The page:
Note: This is the last of my advance reviews for this season, so if you’re reading my reviews, look for the next one on Sunday night after I’ve watched it right along with the rest of you.
One of the enduring themes of Game of Thrones, it should be painfully obvious, is loss. With “Walk of Punishment,” the show treads once again into very grim territory, and the results, while often hard to watch, add to the power of a season that’s already begun to gain a lot of steam.
After weeks of uncertainty, I think this comic has finally hit its stride.
If you’ve read these reviews before, you know that I’ve criticized the pacing, the lack of backstory, and the vagueness of what exactly Ultron did to so completely wreak havoc on Earth. Book Five of Age of Ultron doesn’t solve all of those problems, but it does give them all a somewhat startling and endlessly intriguing new direction, and as such it becomes the best issue of the series so far.
After escaping the carnage of New York and San Francisco, the surviving Marvel Heroes relocate to the Savage Land, where they hope to regroup and find a way to deal with Ultron’s wrath. Things are complicated by the news that Ultron himself is not actually leading the conquest. Instead, he’s watching things from the future while Vision runs things in the present day. With this information, the heroes begin to form a plan, and an old ally returns to galvanize their efforts.
I praised the last issue of this miniseries for the way it seemed to open up the door to the greater plot of this series. I still feel like everything that came before could have been covered in one issue, not three, but that’s a Bendis comic for you. He takes longer than other writers do, and while that can sometimes be frustrating, it also means he can deliver big character moments. Here, in issue five, he not only delivers those moments, but kicks down the door of this comic. Everything is bigger and more ambitious. Everything seems part of a larger whole, finally, and that makes what’s come before worth it…at least, so far.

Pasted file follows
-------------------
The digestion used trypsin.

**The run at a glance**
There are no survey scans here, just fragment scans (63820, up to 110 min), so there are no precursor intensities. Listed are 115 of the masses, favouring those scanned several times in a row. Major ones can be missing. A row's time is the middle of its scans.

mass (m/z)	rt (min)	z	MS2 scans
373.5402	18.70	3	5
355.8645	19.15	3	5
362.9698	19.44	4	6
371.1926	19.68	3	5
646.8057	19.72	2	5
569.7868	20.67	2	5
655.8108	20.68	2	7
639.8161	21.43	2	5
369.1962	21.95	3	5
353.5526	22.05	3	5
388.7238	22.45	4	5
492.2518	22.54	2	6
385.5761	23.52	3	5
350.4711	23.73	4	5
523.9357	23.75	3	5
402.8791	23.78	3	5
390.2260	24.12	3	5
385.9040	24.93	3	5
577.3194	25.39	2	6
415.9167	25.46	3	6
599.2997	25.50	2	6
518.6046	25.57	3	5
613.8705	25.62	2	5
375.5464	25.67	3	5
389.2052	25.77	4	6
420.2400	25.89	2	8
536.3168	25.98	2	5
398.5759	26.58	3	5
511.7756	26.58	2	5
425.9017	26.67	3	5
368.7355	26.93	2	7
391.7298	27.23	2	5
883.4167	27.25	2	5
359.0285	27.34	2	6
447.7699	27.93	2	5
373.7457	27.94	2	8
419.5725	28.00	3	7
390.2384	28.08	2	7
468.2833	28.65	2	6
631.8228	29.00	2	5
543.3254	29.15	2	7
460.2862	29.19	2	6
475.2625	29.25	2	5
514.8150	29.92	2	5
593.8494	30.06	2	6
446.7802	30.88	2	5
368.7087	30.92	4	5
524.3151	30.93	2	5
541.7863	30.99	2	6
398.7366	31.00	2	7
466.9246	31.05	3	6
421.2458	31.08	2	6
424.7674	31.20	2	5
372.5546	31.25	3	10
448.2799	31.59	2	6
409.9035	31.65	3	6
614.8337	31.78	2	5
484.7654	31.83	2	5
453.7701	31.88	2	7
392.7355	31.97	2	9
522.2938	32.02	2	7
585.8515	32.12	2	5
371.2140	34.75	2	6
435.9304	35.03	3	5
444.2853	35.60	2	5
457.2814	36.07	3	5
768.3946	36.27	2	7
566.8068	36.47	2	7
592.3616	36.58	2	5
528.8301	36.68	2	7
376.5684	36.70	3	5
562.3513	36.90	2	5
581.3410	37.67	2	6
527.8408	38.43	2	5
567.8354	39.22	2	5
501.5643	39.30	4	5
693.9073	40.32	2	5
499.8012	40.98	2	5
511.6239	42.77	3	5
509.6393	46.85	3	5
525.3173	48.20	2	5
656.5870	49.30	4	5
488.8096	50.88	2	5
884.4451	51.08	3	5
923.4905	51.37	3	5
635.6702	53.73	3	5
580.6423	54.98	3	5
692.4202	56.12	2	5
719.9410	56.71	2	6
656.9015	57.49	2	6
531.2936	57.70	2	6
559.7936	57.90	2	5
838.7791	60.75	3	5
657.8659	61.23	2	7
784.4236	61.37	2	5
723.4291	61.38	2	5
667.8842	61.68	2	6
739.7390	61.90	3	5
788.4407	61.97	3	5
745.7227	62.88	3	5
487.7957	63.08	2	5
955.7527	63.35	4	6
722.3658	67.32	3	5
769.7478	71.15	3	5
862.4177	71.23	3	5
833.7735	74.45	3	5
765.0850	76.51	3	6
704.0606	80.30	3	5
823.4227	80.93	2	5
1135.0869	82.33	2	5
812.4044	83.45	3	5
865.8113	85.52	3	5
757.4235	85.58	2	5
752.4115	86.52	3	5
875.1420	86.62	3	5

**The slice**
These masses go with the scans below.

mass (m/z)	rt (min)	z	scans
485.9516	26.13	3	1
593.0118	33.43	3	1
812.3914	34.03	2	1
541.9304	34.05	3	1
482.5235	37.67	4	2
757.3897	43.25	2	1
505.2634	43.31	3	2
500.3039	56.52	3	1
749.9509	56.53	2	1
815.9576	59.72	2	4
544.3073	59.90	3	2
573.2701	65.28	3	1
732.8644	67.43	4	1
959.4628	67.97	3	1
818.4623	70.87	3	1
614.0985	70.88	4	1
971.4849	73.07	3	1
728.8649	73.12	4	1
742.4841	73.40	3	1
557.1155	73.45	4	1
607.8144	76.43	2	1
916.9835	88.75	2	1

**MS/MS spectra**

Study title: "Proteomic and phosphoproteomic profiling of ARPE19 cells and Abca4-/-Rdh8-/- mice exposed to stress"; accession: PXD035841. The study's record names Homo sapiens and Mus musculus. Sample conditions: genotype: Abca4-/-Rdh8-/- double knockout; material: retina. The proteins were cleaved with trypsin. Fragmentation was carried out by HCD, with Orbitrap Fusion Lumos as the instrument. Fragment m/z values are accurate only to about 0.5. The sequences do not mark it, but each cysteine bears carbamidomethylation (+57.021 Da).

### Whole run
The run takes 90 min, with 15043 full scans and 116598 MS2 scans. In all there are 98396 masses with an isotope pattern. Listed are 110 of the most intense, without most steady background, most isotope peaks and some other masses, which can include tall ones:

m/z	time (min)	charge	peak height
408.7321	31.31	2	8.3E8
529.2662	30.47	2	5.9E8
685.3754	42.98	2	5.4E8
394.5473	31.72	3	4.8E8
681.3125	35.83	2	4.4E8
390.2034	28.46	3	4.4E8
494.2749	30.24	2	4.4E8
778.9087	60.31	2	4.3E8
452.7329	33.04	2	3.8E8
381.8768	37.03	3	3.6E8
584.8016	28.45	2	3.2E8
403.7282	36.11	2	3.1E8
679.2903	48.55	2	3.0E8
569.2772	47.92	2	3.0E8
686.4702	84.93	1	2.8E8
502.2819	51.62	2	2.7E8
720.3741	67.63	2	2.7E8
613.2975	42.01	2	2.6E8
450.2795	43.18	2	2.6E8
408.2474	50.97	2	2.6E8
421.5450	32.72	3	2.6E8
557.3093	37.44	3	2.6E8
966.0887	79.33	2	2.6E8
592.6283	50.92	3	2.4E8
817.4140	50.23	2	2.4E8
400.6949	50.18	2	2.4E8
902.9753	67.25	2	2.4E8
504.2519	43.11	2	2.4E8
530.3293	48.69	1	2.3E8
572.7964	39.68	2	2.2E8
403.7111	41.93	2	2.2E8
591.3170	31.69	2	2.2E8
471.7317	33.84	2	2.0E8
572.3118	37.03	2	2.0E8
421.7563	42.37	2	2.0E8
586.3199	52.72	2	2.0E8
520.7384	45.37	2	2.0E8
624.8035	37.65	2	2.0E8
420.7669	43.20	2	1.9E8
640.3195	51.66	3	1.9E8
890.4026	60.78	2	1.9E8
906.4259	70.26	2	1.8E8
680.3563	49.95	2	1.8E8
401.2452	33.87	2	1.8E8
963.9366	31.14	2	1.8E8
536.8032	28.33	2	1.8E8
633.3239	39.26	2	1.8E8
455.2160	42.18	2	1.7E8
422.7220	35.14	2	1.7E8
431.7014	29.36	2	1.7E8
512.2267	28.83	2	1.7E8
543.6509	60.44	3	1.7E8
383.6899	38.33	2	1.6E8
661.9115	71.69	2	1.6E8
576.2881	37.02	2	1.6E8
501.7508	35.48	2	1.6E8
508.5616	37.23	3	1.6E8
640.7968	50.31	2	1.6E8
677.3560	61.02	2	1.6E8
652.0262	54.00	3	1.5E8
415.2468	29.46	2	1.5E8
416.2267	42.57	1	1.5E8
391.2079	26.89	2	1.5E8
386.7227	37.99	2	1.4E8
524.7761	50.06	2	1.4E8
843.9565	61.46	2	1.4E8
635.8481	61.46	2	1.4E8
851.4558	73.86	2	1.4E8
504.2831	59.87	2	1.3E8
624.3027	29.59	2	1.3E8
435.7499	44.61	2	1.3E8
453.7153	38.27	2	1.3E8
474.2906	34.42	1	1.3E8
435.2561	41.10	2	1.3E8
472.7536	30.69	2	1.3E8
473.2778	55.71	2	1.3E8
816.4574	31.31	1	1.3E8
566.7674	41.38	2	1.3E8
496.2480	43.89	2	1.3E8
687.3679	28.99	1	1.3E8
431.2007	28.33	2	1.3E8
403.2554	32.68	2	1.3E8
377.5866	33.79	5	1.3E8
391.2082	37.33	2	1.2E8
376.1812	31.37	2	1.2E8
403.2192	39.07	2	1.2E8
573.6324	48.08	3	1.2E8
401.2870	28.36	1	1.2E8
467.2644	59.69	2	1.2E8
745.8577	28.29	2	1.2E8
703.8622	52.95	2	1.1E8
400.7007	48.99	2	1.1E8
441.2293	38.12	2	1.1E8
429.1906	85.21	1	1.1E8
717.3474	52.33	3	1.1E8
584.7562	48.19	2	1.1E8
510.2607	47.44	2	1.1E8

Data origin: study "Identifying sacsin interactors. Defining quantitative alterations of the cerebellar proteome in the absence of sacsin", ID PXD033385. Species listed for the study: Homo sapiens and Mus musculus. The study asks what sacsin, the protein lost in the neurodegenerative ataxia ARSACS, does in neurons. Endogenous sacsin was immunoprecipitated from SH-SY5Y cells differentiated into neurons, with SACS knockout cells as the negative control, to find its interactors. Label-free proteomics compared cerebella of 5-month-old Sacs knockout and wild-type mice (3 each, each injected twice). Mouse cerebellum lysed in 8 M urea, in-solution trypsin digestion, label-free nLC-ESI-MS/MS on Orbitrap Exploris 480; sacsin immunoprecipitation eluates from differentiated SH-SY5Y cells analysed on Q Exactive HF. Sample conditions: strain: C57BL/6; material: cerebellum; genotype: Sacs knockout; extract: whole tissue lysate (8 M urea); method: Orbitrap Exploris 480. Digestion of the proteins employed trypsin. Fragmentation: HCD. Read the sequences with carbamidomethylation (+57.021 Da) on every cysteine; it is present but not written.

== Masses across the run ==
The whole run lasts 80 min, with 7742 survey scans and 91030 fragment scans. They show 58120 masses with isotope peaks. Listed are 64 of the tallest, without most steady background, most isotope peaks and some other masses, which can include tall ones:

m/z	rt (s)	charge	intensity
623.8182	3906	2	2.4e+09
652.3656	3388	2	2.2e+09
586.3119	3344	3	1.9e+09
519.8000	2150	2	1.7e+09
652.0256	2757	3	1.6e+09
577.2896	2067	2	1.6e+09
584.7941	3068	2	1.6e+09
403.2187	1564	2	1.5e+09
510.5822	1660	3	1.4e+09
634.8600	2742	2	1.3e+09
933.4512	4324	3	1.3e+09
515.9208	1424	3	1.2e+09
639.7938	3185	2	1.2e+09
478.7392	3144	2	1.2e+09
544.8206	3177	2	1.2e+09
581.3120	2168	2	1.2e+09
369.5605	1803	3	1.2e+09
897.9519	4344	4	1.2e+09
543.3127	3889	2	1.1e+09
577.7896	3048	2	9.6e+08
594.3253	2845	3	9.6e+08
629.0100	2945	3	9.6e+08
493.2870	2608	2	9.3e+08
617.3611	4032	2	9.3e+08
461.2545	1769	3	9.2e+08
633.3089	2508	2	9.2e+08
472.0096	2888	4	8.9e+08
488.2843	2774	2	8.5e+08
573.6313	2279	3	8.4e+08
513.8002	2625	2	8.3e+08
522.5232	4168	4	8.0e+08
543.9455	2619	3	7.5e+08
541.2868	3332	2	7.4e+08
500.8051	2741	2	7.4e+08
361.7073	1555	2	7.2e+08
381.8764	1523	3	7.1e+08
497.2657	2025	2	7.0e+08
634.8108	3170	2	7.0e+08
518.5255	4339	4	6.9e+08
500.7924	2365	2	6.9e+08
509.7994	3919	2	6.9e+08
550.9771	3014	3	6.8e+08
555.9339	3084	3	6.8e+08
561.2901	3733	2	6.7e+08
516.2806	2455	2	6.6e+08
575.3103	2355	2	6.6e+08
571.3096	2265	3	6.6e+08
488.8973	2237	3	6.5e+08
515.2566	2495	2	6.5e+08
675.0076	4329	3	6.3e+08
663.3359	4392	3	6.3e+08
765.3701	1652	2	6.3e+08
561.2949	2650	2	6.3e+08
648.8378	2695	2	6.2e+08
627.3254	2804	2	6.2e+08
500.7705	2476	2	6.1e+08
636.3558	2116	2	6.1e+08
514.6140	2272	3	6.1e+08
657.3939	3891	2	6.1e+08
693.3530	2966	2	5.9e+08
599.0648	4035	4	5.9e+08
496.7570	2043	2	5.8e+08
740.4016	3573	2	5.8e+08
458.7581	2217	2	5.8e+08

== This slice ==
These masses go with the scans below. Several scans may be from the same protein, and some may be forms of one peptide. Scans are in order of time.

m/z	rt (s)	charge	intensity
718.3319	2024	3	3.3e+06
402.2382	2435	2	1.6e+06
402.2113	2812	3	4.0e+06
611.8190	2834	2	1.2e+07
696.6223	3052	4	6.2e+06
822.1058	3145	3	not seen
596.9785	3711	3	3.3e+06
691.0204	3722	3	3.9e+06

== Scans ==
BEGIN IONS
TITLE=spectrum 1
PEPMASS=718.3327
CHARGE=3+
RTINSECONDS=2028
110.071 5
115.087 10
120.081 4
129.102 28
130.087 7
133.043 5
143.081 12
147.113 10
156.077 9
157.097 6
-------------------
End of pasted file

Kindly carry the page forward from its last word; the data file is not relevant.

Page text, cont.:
I don’t know yet where this is heading. I won’t spoil it for you, but parts of this seem awful gimmicky. Other parts, though, look like the stuff of fantastic character building. We’ll see where it goes. In the meantime, I’m willing to brand Age of Ultron Book Five a thrilling, relentlessly plot-filled issue that sets up the rest of the event in marvelous ways.
Last week I said that season premieres are essentially about asking questions and making us excited to hear the answers. So, did the second episode of Game of Thrones’ third season lead us in the right direction?
Hey, this thing is actually getting interesting?